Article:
The global outlook might be cloudy but exporters are still sunny:
“The ExportNZ 2012 Survey shows the majority of exporters are still in a positive frame of mind despite exchange rate challenges and the lacklustre growth affecting some parts of the world economy”, says Catherine Beard, Executive Director of ExportNZ.
Just over half the respondents (51.8%) expected their profitability to improve in the next 12 months and 35.7% expect to employ more people. Over the next 12 months, 19.6% expect their orders to rise substantially and 48.8% said they expected orders to rise slowly.
The top 5 export destinations for respondents were Australia, North America, Europe (incl UK), China (incl Hong Kong) and ASEAN. . .
The main obstacles to exporting identified by respondents were demand offshore, exchange rate volatility, funding for developing export markets and price competitiveness of their products.
Regulatory barriers to export were more troublesome in overseas markets, where 34.1% had a problem than in New Zealand, only 13% mentioned domestic barriers.
The overseas barriers are mainly around issues such as tariffs, product registration, bureaucracy and non-tariff barriers – see full report for expanded list.
The domestic barriers mentioned included treatment of the export of education services (NZQA and immigration rules), food safety transaction costs, phytosanitary and AQIS costs and export freight costs.
The Ports of Auckland dispute affected 28% of Auckland respondents negatively and 15% of Tauranga exporters. Dollar figure losses ranged from $5,000-250,000, with one respondent having lost $4,000 a week. See full report for comments.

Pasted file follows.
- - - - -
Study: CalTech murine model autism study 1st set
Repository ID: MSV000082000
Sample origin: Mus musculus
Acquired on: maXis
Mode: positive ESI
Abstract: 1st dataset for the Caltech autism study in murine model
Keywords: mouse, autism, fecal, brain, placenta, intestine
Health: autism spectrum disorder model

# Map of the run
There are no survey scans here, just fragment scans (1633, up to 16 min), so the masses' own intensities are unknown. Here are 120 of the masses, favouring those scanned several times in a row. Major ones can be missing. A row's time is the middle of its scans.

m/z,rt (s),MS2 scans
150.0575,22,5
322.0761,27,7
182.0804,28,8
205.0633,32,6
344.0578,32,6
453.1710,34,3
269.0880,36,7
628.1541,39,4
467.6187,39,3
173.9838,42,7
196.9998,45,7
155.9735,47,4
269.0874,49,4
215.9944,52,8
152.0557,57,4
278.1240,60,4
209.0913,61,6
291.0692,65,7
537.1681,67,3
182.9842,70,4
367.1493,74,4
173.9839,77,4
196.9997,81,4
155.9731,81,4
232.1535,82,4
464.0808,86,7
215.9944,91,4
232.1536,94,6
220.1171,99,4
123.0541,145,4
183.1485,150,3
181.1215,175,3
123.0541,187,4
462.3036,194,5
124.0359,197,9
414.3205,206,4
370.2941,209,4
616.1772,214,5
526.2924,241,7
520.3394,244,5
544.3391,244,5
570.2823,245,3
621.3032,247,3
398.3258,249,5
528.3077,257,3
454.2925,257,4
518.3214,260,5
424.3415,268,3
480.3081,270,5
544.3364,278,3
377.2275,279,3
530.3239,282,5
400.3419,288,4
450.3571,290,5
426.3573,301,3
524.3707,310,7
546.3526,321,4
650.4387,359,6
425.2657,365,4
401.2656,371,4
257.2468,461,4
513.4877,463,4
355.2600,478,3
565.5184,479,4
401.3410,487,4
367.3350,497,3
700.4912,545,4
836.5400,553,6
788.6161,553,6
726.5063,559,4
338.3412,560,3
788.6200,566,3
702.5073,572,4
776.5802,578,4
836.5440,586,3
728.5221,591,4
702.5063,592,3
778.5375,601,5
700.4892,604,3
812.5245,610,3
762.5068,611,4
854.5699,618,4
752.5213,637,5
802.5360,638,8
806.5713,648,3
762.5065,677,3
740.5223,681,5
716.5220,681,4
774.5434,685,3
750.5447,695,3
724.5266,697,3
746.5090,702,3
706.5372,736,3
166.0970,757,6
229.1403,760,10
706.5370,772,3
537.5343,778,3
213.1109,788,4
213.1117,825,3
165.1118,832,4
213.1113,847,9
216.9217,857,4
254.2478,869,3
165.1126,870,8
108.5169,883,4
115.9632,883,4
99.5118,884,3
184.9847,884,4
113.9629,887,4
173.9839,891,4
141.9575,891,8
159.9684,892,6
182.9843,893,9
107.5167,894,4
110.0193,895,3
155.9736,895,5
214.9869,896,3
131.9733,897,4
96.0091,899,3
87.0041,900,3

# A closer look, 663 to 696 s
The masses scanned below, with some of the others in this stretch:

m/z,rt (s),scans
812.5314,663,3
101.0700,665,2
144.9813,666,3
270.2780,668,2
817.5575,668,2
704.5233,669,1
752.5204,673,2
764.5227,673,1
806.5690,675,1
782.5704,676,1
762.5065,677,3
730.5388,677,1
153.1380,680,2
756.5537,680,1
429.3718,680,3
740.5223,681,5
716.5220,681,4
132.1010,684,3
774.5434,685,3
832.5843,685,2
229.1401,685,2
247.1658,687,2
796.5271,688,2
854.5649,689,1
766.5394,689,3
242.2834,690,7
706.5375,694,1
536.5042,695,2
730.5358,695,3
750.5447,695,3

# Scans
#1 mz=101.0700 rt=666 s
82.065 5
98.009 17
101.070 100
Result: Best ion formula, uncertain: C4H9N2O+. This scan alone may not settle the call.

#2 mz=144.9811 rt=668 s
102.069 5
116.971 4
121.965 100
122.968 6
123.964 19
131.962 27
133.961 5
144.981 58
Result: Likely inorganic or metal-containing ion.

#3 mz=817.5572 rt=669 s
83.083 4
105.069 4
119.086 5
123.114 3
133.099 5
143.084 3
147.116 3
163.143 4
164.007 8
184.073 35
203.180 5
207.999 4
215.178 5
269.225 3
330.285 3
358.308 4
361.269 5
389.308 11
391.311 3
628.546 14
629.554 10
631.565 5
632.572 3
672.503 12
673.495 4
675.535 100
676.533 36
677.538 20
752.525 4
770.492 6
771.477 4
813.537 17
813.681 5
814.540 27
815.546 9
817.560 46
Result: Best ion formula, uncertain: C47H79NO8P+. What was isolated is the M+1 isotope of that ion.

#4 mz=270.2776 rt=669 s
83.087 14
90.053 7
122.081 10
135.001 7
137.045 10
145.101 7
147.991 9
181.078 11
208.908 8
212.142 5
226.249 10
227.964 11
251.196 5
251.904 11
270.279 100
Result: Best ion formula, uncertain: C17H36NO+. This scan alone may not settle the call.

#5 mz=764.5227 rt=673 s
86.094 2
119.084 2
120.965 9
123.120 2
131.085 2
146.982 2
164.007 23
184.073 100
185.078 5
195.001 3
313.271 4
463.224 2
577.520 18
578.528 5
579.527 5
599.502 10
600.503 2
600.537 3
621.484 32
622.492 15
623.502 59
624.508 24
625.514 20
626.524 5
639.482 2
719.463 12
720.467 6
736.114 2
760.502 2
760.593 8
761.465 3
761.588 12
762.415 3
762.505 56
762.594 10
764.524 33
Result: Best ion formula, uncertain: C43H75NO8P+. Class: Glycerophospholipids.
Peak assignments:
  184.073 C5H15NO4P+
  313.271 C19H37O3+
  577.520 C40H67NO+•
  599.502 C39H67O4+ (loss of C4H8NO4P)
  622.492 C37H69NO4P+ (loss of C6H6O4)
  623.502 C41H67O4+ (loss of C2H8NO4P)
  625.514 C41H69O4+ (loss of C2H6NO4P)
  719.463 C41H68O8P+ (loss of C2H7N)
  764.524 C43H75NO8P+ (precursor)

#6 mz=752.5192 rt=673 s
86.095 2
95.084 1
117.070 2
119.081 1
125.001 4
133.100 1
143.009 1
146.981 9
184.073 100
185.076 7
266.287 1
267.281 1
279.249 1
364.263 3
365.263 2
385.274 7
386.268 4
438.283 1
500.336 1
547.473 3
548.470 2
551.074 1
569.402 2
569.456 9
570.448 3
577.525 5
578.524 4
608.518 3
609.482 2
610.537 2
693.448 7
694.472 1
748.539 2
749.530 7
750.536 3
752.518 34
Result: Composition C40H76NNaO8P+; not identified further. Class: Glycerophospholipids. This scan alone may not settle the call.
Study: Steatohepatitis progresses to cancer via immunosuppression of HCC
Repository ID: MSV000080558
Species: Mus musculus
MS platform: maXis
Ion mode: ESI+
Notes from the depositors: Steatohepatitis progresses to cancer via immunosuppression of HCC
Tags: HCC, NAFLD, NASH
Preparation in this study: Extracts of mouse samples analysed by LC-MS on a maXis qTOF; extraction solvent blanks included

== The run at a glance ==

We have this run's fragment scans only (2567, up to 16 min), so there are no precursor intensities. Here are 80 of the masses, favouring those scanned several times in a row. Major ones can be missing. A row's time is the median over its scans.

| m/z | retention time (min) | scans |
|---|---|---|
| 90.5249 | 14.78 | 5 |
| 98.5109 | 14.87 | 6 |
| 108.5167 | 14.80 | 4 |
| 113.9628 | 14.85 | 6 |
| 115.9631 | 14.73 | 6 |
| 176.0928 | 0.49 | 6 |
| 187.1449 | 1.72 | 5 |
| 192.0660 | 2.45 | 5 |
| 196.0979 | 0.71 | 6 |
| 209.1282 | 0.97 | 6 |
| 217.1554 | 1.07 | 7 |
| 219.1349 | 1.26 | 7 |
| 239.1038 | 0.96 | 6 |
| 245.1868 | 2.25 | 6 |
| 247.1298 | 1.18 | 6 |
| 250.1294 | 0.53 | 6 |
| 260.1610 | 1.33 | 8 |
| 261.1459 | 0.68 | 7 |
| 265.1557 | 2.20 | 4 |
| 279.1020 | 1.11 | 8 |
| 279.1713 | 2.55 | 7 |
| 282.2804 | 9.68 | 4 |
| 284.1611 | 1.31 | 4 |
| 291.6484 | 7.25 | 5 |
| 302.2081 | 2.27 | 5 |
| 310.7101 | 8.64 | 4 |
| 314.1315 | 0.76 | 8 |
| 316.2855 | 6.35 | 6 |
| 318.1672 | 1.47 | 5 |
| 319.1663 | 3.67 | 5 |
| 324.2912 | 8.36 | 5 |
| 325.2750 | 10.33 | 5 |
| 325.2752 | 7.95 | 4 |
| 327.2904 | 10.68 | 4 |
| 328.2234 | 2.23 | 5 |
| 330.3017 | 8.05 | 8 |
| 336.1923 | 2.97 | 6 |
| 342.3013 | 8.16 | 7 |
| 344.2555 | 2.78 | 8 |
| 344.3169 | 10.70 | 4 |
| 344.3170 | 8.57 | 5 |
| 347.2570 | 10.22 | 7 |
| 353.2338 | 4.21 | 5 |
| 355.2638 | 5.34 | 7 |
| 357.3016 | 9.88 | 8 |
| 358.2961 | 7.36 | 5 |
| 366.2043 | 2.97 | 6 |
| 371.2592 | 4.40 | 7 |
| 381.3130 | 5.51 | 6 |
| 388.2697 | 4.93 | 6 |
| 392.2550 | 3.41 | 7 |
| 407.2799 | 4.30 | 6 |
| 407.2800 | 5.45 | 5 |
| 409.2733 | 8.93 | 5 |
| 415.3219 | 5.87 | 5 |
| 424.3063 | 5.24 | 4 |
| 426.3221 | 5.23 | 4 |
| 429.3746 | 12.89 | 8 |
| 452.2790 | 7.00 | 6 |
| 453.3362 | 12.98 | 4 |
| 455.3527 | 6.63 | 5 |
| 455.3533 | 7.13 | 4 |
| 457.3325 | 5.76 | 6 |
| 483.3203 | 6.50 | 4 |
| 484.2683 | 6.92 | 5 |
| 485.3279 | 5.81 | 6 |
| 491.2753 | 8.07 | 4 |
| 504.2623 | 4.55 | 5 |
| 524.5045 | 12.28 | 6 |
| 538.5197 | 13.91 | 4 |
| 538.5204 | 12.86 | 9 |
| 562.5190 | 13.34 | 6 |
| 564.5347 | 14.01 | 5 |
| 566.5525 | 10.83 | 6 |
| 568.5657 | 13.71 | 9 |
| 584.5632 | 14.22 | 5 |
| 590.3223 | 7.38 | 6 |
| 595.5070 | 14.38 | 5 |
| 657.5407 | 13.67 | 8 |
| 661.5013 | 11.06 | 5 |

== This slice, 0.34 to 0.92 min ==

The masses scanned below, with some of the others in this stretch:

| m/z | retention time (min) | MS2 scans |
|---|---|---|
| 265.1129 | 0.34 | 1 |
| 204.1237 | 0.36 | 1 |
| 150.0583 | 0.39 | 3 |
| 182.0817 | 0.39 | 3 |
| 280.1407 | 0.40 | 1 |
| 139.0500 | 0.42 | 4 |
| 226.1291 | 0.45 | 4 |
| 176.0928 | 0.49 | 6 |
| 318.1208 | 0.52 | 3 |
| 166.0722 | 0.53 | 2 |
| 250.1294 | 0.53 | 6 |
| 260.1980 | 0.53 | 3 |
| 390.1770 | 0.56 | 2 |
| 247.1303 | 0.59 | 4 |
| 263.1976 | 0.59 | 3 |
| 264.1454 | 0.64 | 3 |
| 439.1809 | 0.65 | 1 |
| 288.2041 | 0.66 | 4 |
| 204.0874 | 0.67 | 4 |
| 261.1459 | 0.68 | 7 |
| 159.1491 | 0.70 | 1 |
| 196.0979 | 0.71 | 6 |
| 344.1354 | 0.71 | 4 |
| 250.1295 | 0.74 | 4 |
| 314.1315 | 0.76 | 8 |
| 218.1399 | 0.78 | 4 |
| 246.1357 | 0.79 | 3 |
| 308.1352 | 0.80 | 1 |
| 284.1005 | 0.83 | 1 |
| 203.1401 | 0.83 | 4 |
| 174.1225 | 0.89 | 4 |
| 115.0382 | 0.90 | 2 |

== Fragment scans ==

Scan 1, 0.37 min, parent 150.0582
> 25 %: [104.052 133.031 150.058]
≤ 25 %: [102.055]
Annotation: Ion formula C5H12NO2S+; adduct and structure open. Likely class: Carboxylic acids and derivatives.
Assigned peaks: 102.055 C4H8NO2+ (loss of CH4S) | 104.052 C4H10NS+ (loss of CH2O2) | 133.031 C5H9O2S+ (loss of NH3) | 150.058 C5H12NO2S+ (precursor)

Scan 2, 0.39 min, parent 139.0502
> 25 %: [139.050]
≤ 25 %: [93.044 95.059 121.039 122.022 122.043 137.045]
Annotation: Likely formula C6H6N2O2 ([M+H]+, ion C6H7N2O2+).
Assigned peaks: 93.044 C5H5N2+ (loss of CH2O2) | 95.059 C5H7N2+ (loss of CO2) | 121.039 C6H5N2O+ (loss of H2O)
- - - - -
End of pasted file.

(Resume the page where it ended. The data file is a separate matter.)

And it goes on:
When asked if the Government was doing enough to support exporting 61.3% said no (down from 65% last year) and when asked what kind of Government assistance was favoured, the majority said Export Market Development, followed by R&D assistance.
When asked more generally what the priority issues were, development or venture capital was most important, followed by export market development and R&D.
Catherine Beard said the emphasis on more help needed for export market development probably reflects the fact that many of our exporters are relatively small by world standards. While 24% of respondents said capital was no constraint at all, for around 32% it is a real constraint.
The regions where respondents said they expected most growth were Australia, North America and China, and 40% of respondents expect to enter new markets in the next 12 months, which is encouraging.
Catherine Beard said it was good to see the resilience of the export sector in the survey results, particularly given the global slowdown and the volatile dollar.
“There is a significant list non-tariff barriers that exporters are battling and ExportNZ is keen to work with government officials to tackle them.”
This reinforces the importance of the work the government and officials are doing in negotiating free trade agreements.